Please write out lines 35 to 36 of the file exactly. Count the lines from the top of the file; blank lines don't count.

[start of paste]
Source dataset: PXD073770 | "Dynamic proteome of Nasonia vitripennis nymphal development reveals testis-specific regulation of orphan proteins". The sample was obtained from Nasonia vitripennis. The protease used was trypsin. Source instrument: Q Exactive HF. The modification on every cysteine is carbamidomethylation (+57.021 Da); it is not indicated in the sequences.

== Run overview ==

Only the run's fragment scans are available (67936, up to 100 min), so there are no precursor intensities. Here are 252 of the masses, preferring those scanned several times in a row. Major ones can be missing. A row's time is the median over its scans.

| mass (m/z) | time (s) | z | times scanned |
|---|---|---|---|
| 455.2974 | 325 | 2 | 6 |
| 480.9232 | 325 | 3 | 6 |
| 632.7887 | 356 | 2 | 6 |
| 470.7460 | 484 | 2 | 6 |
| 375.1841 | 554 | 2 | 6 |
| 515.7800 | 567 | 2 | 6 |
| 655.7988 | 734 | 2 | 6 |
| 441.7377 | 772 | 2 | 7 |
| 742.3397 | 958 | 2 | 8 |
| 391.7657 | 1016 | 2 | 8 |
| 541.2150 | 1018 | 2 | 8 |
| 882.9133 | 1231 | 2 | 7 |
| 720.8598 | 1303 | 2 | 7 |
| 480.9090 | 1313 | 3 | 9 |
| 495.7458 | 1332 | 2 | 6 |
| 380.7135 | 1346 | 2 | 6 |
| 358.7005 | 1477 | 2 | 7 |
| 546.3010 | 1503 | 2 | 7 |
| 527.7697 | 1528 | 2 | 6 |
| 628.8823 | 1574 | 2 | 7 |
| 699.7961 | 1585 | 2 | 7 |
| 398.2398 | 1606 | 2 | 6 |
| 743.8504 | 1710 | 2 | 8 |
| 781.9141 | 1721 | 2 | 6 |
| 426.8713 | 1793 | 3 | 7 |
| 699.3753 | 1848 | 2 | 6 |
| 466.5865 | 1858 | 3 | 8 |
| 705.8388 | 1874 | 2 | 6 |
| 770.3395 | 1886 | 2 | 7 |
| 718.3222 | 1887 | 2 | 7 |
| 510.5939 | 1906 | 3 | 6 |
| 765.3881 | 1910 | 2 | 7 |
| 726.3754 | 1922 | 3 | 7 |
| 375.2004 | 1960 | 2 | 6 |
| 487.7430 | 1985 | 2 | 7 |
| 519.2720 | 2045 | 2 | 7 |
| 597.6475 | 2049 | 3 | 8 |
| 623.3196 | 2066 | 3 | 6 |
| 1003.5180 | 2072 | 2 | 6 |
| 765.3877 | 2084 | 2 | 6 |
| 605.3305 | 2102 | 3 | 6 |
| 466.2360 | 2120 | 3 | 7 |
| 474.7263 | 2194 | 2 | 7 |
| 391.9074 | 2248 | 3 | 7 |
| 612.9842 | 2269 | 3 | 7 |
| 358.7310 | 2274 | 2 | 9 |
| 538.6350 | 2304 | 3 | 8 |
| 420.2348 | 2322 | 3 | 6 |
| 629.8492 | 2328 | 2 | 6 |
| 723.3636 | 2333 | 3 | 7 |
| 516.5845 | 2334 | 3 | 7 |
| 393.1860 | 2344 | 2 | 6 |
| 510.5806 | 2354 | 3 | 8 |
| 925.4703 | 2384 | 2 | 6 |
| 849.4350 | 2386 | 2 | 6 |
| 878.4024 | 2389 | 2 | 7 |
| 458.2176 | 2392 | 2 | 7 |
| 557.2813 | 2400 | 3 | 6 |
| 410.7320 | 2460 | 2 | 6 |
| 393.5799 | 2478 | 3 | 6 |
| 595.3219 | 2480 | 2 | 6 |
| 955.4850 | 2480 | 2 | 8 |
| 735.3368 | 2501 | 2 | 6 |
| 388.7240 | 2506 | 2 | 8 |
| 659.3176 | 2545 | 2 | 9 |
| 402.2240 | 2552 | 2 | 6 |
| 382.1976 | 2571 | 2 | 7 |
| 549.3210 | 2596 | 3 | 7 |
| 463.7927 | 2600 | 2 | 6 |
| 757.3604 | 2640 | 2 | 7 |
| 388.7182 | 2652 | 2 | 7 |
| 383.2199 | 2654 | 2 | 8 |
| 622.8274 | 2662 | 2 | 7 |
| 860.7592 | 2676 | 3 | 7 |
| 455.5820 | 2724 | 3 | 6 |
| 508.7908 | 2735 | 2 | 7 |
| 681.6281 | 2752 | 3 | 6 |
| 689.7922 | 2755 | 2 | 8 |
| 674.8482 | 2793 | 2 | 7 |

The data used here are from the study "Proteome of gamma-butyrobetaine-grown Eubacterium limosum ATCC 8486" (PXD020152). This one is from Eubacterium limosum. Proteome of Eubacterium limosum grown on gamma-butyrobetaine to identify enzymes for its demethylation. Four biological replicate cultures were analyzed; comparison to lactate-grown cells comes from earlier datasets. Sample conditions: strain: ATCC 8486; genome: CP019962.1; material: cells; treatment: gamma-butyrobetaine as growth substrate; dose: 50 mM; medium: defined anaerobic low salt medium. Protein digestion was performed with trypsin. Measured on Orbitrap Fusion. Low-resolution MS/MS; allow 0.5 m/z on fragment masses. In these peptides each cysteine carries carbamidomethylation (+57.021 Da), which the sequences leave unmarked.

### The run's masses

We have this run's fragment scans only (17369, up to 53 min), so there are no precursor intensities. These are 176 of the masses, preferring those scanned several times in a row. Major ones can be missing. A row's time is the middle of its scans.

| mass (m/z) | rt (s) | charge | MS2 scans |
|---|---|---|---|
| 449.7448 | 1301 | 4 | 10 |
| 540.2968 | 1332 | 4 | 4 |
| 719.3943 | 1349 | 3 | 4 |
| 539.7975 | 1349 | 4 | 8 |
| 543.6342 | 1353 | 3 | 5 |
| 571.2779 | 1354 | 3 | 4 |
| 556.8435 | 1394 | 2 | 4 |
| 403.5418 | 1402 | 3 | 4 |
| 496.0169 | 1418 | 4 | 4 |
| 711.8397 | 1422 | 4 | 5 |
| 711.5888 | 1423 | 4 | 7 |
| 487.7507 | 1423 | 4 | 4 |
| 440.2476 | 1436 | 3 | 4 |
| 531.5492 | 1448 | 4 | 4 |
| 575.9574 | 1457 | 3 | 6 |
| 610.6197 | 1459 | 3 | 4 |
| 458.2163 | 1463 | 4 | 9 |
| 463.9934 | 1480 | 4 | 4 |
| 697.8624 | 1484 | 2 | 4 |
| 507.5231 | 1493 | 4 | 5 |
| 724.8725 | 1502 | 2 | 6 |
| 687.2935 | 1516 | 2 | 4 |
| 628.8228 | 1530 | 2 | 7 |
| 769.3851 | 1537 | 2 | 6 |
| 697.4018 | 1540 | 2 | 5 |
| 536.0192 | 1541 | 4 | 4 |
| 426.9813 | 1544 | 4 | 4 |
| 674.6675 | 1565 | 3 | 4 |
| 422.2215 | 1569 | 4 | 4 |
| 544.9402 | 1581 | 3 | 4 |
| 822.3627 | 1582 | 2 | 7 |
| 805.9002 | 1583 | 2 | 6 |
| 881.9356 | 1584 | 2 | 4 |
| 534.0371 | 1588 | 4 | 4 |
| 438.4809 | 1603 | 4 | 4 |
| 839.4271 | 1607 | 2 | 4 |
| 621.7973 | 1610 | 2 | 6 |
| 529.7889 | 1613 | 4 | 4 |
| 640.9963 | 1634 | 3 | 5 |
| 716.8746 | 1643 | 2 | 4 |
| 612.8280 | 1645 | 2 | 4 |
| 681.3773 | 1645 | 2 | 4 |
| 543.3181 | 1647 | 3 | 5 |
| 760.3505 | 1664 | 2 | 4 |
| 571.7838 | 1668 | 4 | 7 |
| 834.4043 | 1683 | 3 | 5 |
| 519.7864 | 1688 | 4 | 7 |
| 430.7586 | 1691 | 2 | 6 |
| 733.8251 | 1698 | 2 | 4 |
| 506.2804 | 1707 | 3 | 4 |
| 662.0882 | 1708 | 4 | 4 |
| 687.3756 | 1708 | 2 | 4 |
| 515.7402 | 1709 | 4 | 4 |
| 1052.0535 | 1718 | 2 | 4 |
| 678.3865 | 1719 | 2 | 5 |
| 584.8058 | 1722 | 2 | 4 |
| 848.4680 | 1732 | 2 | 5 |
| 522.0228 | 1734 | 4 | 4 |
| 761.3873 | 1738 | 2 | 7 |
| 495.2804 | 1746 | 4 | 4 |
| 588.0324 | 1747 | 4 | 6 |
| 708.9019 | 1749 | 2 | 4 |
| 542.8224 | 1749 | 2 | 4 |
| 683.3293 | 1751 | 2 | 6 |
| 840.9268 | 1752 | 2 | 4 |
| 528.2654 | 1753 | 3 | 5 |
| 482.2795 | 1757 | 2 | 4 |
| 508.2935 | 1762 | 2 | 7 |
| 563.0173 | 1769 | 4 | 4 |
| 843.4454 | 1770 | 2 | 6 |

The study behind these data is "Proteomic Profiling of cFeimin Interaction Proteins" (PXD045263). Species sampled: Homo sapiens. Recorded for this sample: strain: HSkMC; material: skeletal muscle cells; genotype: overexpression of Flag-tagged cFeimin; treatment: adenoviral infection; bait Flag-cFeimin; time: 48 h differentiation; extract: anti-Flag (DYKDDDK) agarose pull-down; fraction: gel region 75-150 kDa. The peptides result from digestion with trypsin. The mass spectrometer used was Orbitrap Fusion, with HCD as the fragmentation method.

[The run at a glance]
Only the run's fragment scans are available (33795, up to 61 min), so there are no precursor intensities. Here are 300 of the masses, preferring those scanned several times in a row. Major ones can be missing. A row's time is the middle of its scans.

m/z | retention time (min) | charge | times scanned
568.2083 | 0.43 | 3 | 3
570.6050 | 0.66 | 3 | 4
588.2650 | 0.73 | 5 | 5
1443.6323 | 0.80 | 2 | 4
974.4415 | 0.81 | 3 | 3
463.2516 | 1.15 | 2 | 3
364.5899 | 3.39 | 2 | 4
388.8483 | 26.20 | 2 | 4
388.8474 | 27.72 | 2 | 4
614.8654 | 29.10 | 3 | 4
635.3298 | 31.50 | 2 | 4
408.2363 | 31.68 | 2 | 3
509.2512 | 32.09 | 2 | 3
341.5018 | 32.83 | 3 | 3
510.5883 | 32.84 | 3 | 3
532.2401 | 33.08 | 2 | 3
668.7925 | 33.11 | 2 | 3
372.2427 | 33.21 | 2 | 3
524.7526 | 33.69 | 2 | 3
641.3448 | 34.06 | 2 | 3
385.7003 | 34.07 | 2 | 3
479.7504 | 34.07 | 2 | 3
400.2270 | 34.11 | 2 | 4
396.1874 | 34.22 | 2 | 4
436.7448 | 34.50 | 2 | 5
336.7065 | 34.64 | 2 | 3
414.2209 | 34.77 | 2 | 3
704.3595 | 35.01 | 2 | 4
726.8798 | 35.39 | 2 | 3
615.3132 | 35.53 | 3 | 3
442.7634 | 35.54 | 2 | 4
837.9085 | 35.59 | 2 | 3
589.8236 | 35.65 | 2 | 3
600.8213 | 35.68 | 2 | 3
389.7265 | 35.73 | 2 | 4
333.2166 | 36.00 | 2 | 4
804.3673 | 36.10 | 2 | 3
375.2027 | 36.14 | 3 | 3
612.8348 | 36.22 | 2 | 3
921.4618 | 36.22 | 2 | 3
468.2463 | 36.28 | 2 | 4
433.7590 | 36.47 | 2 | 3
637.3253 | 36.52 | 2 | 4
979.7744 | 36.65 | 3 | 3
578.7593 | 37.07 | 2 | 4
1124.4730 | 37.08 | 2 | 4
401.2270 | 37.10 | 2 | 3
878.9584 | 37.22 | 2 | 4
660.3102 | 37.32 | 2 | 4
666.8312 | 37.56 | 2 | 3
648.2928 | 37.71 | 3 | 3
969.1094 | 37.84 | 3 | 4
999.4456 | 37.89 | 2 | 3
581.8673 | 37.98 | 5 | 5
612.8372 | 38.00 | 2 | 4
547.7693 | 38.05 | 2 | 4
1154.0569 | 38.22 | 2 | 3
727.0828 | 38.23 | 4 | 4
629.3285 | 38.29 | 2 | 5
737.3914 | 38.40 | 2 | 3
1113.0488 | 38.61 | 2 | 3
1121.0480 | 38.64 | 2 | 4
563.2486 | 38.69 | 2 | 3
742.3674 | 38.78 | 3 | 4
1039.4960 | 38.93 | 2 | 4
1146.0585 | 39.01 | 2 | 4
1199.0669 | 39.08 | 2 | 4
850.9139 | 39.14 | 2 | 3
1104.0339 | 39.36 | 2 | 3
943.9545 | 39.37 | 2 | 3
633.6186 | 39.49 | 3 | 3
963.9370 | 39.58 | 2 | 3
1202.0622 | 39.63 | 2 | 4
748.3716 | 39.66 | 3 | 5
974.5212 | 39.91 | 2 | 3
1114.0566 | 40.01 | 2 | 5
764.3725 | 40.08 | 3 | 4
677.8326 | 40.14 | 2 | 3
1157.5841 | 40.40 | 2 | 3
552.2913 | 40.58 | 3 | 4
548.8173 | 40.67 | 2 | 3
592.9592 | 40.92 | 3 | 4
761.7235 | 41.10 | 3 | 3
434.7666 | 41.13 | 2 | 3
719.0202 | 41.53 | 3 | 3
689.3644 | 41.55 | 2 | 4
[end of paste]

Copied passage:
| 718.3222 | 1887 | 2 | 7 |
| 510.5939 | 1906 | 3 | 6 |